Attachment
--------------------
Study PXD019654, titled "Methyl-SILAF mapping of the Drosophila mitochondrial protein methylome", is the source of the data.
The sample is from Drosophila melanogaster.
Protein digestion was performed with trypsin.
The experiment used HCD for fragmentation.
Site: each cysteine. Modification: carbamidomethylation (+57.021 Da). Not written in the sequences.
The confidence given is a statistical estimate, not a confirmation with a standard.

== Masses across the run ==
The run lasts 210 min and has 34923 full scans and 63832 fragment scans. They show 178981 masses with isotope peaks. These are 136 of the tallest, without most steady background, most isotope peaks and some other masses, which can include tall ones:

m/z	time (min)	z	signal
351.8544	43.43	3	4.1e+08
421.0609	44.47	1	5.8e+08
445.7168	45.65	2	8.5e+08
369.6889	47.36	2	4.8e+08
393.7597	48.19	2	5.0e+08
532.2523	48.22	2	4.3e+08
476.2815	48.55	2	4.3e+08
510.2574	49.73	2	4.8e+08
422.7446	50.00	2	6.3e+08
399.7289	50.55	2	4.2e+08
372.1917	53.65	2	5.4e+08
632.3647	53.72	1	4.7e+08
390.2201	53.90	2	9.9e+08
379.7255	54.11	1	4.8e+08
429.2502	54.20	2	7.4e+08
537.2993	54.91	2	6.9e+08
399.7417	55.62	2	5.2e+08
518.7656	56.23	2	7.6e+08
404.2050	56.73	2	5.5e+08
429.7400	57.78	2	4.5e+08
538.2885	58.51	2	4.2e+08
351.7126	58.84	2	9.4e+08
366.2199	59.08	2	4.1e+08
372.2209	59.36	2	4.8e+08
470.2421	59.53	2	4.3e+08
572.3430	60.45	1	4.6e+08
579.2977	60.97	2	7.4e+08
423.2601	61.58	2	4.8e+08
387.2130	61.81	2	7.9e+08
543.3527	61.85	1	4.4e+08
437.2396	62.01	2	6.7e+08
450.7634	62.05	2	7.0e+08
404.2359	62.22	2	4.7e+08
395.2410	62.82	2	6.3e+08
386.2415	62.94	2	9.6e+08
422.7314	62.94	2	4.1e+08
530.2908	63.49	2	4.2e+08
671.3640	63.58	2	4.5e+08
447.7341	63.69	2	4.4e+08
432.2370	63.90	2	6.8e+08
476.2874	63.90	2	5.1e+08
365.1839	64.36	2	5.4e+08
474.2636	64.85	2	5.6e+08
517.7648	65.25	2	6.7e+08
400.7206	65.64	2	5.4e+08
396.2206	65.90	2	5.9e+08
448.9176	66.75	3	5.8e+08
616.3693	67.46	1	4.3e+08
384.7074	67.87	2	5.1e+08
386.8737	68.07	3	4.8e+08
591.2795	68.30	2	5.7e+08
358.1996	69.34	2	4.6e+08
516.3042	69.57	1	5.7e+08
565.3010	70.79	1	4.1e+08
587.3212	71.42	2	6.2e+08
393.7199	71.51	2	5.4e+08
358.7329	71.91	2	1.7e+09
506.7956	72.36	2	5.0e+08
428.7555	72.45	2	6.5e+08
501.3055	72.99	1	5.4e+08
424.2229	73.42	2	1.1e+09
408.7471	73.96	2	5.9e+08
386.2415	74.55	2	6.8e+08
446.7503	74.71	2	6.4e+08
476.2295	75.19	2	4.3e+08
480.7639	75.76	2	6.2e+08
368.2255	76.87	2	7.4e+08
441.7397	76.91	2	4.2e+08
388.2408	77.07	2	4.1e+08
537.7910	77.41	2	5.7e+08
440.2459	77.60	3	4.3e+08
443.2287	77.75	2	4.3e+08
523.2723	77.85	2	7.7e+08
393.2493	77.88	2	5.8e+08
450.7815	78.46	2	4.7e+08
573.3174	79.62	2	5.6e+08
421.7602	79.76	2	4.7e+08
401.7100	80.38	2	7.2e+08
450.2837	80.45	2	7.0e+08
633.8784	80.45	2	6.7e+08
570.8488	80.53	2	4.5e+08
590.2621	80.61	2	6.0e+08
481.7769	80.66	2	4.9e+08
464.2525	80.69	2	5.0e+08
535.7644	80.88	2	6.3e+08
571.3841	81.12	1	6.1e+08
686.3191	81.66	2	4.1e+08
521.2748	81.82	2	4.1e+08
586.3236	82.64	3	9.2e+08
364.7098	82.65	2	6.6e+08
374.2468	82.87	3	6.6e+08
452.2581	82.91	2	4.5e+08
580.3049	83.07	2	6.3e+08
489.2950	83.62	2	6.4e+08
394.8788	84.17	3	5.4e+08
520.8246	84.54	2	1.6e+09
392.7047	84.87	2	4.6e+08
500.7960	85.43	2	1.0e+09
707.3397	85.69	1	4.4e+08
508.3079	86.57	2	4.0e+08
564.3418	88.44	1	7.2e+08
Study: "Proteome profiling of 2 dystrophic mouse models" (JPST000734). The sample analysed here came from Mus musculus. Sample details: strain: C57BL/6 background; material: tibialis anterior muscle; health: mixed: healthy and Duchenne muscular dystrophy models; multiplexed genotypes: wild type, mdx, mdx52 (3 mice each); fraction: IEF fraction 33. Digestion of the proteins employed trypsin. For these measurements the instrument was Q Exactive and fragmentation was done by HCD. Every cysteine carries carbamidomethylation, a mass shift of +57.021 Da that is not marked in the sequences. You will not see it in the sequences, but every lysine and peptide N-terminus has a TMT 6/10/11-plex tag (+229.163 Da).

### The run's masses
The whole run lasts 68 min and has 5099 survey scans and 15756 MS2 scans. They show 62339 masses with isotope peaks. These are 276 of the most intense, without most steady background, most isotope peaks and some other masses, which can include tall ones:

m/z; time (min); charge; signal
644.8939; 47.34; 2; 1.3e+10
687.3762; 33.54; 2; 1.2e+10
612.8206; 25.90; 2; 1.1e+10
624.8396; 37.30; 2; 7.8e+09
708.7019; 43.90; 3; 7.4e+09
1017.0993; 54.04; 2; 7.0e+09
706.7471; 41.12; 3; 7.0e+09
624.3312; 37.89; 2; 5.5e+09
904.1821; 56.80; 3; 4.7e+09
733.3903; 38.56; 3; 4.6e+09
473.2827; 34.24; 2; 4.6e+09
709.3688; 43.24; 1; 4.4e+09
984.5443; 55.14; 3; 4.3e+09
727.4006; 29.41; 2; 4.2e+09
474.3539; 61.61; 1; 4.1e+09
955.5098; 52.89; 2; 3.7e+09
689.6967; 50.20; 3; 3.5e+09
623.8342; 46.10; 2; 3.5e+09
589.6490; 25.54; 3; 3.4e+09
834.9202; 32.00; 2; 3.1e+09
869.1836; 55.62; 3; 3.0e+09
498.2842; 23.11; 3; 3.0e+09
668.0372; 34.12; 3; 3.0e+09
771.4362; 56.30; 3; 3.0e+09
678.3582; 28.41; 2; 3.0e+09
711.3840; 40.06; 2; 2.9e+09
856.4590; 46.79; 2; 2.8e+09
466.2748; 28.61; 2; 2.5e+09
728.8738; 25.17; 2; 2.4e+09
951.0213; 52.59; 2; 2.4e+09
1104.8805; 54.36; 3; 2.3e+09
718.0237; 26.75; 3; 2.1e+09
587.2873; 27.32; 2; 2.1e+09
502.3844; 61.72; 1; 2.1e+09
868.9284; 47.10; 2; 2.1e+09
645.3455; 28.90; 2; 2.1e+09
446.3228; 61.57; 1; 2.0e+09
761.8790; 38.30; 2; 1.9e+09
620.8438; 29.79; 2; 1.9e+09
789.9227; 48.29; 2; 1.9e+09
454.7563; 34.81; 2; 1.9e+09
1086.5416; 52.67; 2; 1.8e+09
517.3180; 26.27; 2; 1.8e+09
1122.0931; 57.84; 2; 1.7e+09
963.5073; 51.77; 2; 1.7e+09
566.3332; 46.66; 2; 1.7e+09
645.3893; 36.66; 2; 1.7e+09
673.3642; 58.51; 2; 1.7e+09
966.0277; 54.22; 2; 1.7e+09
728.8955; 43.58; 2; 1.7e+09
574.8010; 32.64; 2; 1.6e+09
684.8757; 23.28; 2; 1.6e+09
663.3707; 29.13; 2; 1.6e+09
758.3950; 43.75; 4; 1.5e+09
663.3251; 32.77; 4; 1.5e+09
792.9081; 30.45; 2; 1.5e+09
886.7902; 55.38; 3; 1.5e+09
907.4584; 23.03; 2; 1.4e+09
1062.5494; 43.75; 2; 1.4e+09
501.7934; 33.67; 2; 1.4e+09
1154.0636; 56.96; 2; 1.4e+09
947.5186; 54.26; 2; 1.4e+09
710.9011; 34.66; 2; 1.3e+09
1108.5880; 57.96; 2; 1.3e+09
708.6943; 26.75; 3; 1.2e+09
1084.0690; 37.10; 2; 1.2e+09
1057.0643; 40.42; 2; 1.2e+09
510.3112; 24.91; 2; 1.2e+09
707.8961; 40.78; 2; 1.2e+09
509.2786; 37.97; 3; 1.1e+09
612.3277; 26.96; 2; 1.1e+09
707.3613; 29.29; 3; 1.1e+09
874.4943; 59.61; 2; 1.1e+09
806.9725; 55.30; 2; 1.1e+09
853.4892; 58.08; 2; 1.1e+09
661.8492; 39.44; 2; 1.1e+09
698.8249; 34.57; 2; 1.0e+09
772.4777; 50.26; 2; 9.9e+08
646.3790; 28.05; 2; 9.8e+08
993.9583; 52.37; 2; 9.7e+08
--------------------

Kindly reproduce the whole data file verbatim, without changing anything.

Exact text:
Study PXD019654, titled "Methyl-SILAF mapping of the Drosophila mitochondrial protein methylome", is the source of the data.
The sample is from Drosophila melanogaster.
Protein digestion was performed with trypsin.
The experiment used HCD for fragmentation.
Site: each cysteine. Modification: carbamidomethylation (+57.021 Da). Not written in the sequences.
The confidence given is a statistical estimate, not a confirmation with a standard.

== Masses across the run ==
The run lasts 210 min and has 34923 full scans and 63832 fragment scans. They show 178981 masses with isotope peaks. These are 136 of the tallest, without most steady background, most isotope peaks and some other masses, which can include tall ones:

m/z	time (min)	z	signal
351.8544	43.43	3	4.1e+08
421.0609	44.47	1	5.8e+08
445.7168	45.65	2	8.5e+08
369.6889	47.36	2	4.8e+08
393.7597	48.19	2	5.0e+08
532.2523	48.22	2	4.3e+08
476.2815	48.55	2	4.3e+08
510.2574	49.73	2	4.8e+08
422.7446	50.00	2	6.3e+08
399.7289	50.55	2	4.2e+08
372.1917	53.65	2	5.4e+08
632.3647	53.72	1	4.7e+08
390.2201	53.90	2	9.9e+08
379.7255	54.11	1	4.8e+08
429.2502	54.20	2	7.4e+08
537.2993	54.91	2	6.9e+08
399.7417	55.62	2	5.2e+08
518.7656	56.23	2	7.6e+08
404.2050	56.73	2	5.5e+08
429.7400	57.78	2	4.5e+08
538.2885	58.51	2	4.2e+08
351.7126	58.84	2	9.4e+08
366.2199	59.08	2	4.1e+08
372.2209	59.36	2	4.8e+08
470.2421	59.53	2	4.3e+08
572.3430	60.45	1	4.6e+08
579.2977	60.97	2	7.4e+08
423.2601	61.58	2	4.8e+08
387.2130	61.81	2	7.9e+08
543.3527	61.85	1	4.4e+08
437.2396	62.01	2	6.7e+08
450.7634	62.05	2	7.0e+08
404.2359	62.22	2	4.7e+08
395.2410	62.82	2	6.3e+08
386.2415	62.94	2	9.6e+08
422.7314	62.94	2	4.1e+08
530.2908	63.49	2	4.2e+08
671.3640	63.58	2	4.5e+08
447.7341	63.69	2	4.4e+08
432.2370	63.90	2	6.8e+08
476.2874	63.90	2	5.1e+08
365.1839	64.36	2	5.4e+08
474.2636	64.85	2	5.6e+08
517.7648	65.25	2	6.7e+08
400.7206	65.64	2	5.4e+08
396.2206	65.90	2	5.9e+08
448.9176	66.75	3	5.8e+08
616.3693	67.46	1	4.3e+08
384.7074	67.87	2	5.1e+08
386.8737	68.07	3	4.8e+08
591.2795	68.30	2	5.7e+08
358.1996	69.34	2	4.6e+08
516.3042	69.57	1	5.7e+08
565.3010	70.79	1	4.1e+08
587.3212	71.42	2	6.2e+08
393.7199	71.51	2	5.4e+08
358.7329	71.91	2	1.7e+09
506.7956	72.36	2	5.0e+08
428.7555	72.45	2	6.5e+08
501.3055	72.99	1	5.4e+08
424.2229	73.42	2	1.1e+09
408.7471	73.96	2	5.9e+08
386.2415	74.55	2	6.8e+08
446.7503	74.71	2	6.4e+08
476.2295	75.19	2	4.3e+08
480.7639	75.76	2	6.2e+08
368.2255	76.87	2	7.4e+08
441.7397	76.91	2	4.2e+08
388.2408	77.07	2	4.1e+08
537.7910	77.41	2	5.7e+08
440.2459	77.60	3	4.3e+08
443.2287	77.75	2	4.3e+08
523.2723	77.85	2	7.7e+08
393.2493	77.88	2	5.8e+08
450.7815	78.46	2	4.7e+08
573.3174	79.62	2	5.6e+08
421.7602	79.76	2	4.7e+08
401.7100	80.38	2	7.2e+08
450.2837	80.45	2	7.0e+08
633.8784	80.45	2	6.7e+08
570.8488	80.53	2	4.5e+08
590.2621	80.61	2	6.0e+08
481.7769	80.66	2	4.9e+08
464.2525	80.69	2	5.0e+08
535.7644	80.88	2	6.3e+08
571.3841	81.12	1	6.1e+08
686.3191	81.66	2	4.1e+08
521.2748	81.82	2	4.1e+08
586.3236	82.64	3	9.2e+08
364.7098	82.65	2	6.6e+08
374.2468	82.87	3	6.6e+08
452.2581	82.91	2	4.5e+08
580.3049	83.07	2	6.3e+08
489.2950	83.62	2	6.4e+08
394.8788	84.17	3	5.4e+08
520.8246	84.54	2	1.6e+09
392.7047	84.87	2	4.6e+08
500.7960	85.43	2	1.0e+09
707.3397	85.69	1	4.4e+08
508.3079	86.57	2	4.0e+08
564.3418	88.44	1	7.2e+08
Study: "Proteome profiling of 2 dystrophic mouse models" (JPST000734). The sample analysed here came from Mus musculus. Sample details: strain: C57BL/6 background; material: tibialis anterior muscle; health: mixed: healthy and Duchenne muscular dystrophy models; multiplexed genotypes: wild type, mdx, mdx52 (3 mice each); fraction: IEF fraction 33. Digestion of the proteins employed trypsin. For these measurements the instrument was Q Exactive and fragmentation was done by HCD. Every cysteine carries carbamidomethylation, a mass shift of +57.021 Da that is not marked in the sequences. You will not see it in the sequences, but every lysine and peptide N-terminus has a TMT 6/10/11-plex tag (+229.163 Da).

### The run's masses
The whole run lasts 68 min and has 5099 survey scans and 15756 MS2 scans. They show 62339 masses with isotope peaks. These are 276 of the most intense, without most steady background, most isotope peaks and some other masses, which can include tall ones:

m/z; time (min); charge; signal
644.8939; 47.34; 2; 1.3e+10
687.3762; 33.54; 2; 1.2e+10
612.8206; 25.90; 2; 1.1e+10
624.8396; 37.30; 2; 7.8e+09
708.7019; 43.90; 3; 7.4e+09
1017.0993; 54.04; 2; 7.0e+09
706.7471; 41.12; 3; 7.0e+09
624.3312; 37.89; 2; 5.5e+09
904.1821; 56.80; 3; 4.7e+09
733.3903; 38.56; 3; 4.6e+09
473.2827; 34.24; 2; 4.6e+09
709.3688; 43.24; 1; 4.4e+09
984.5443; 55.14; 3; 4.3e+09
727.4006; 29.41; 2; 4.2e+09
474.3539; 61.61; 1; 4.1e+09
955.5098; 52.89; 2; 3.7e+09
689.6967; 50.20; 3; 3.5e+09
623.8342; 46.10; 2; 3.5e+09
589.6490; 25.54; 3; 3.4e+09
834.9202; 32.00; 2; 3.1e+09
869.1836; 55.62; 3; 3.0e+09
498.2842; 23.11; 3; 3.0e+09
668.0372; 34.12; 3; 3.0e+09
771.4362; 56.30; 3; 3.0e+09
678.3582; 28.41; 2; 3.0e+09
711.3840; 40.06; 2; 2.9e+09
856.4590; 46.79; 2; 2.8e+09
466.2748; 28.61; 2; 2.5e+09
728.8738; 25.17; 2; 2.4e+09
951.0213; 52.59; 2; 2.4e+09
1104.8805; 54.36; 3; 2.3e+09
718.0237; 26.75; 3; 2.1e+09
587.2873; 27.32; 2; 2.1e+09
502.3844; 61.72; 1; 2.1e+09
868.9284; 47.10; 2; 2.1e+09
645.3455; 28.90; 2; 2.1e+09
446.3228; 61.57; 1; 2.0e+09
761.8790; 38.30; 2; 1.9e+09
620.8438; 29.79; 2; 1.9e+09
789.9227; 48.29; 2; 1.9e+09
454.7563; 34.81; 2; 1.9e+09
1086.5416; 52.67; 2; 1.8e+09
517.3180; 26.27; 2; 1.8e+09
1122.0931; 57.84; 2; 1.7e+09
963.5073; 51.77; 2; 1.7e+09
566.3332; 46.66; 2; 1.7e+09
645.3893; 36.66; 2; 1.7e+09
673.3642; 58.51; 2; 1.7e+09
966.0277; 54.22; 2; 1.7e+09
728.8955; 43.58; 2; 1.7e+09
574.8010; 32.64; 2; 1.6e+09
684.8757; 23.28; 2; 1.6e+09
663.3707; 29.13; 2; 1.6e+09
758.3950; 43.75; 4; 1.5e+09
663.3251; 32.77; 4; 1.5e+09
792.9081; 30.45; 2; 1.5e+09
886.7902; 55.38; 3; 1.5e+09
907.4584; 23.03; 2; 1.4e+09
1062.5494; 43.75; 2; 1.4e+09
501.7934; 33.67; 2; 1.4e+09
1154.0636; 56.96; 2; 1.4e+09
947.5186; 54.26; 2; 1.4e+09
710.9011; 34.66; 2; 1.3e+09
1108.5880; 57.96; 2; 1.3e+09
708.6943; 26.75; 3; 1.2e+09
1084.0690; 37.10; 2; 1.2e+09
1057.0643; 40.42; 2; 1.2e+09
510.3112; 24.91; 2; 1.2e+09
707.8961; 40.78; 2; 1.2e+09
509.2786; 37.97; 3; 1.1e+09
612.3277; 26.96; 2; 1.1e+09
707.3613; 29.29; 3; 1.1e+09
874.4943; 59.61; 2; 1.1e+09
806.9725; 55.30; 2; 1.1e+09
853.4892; 58.08; 2; 1.1e+09
661.8492; 39.44; 2; 1.1e+09
698.8249; 34.57; 2; 1.0e+09
772.4777; 50.26; 2; 9.9e+08
646.3790; 28.05; 2; 9.8e+08
993.9583; 52.37; 2; 9.7e+08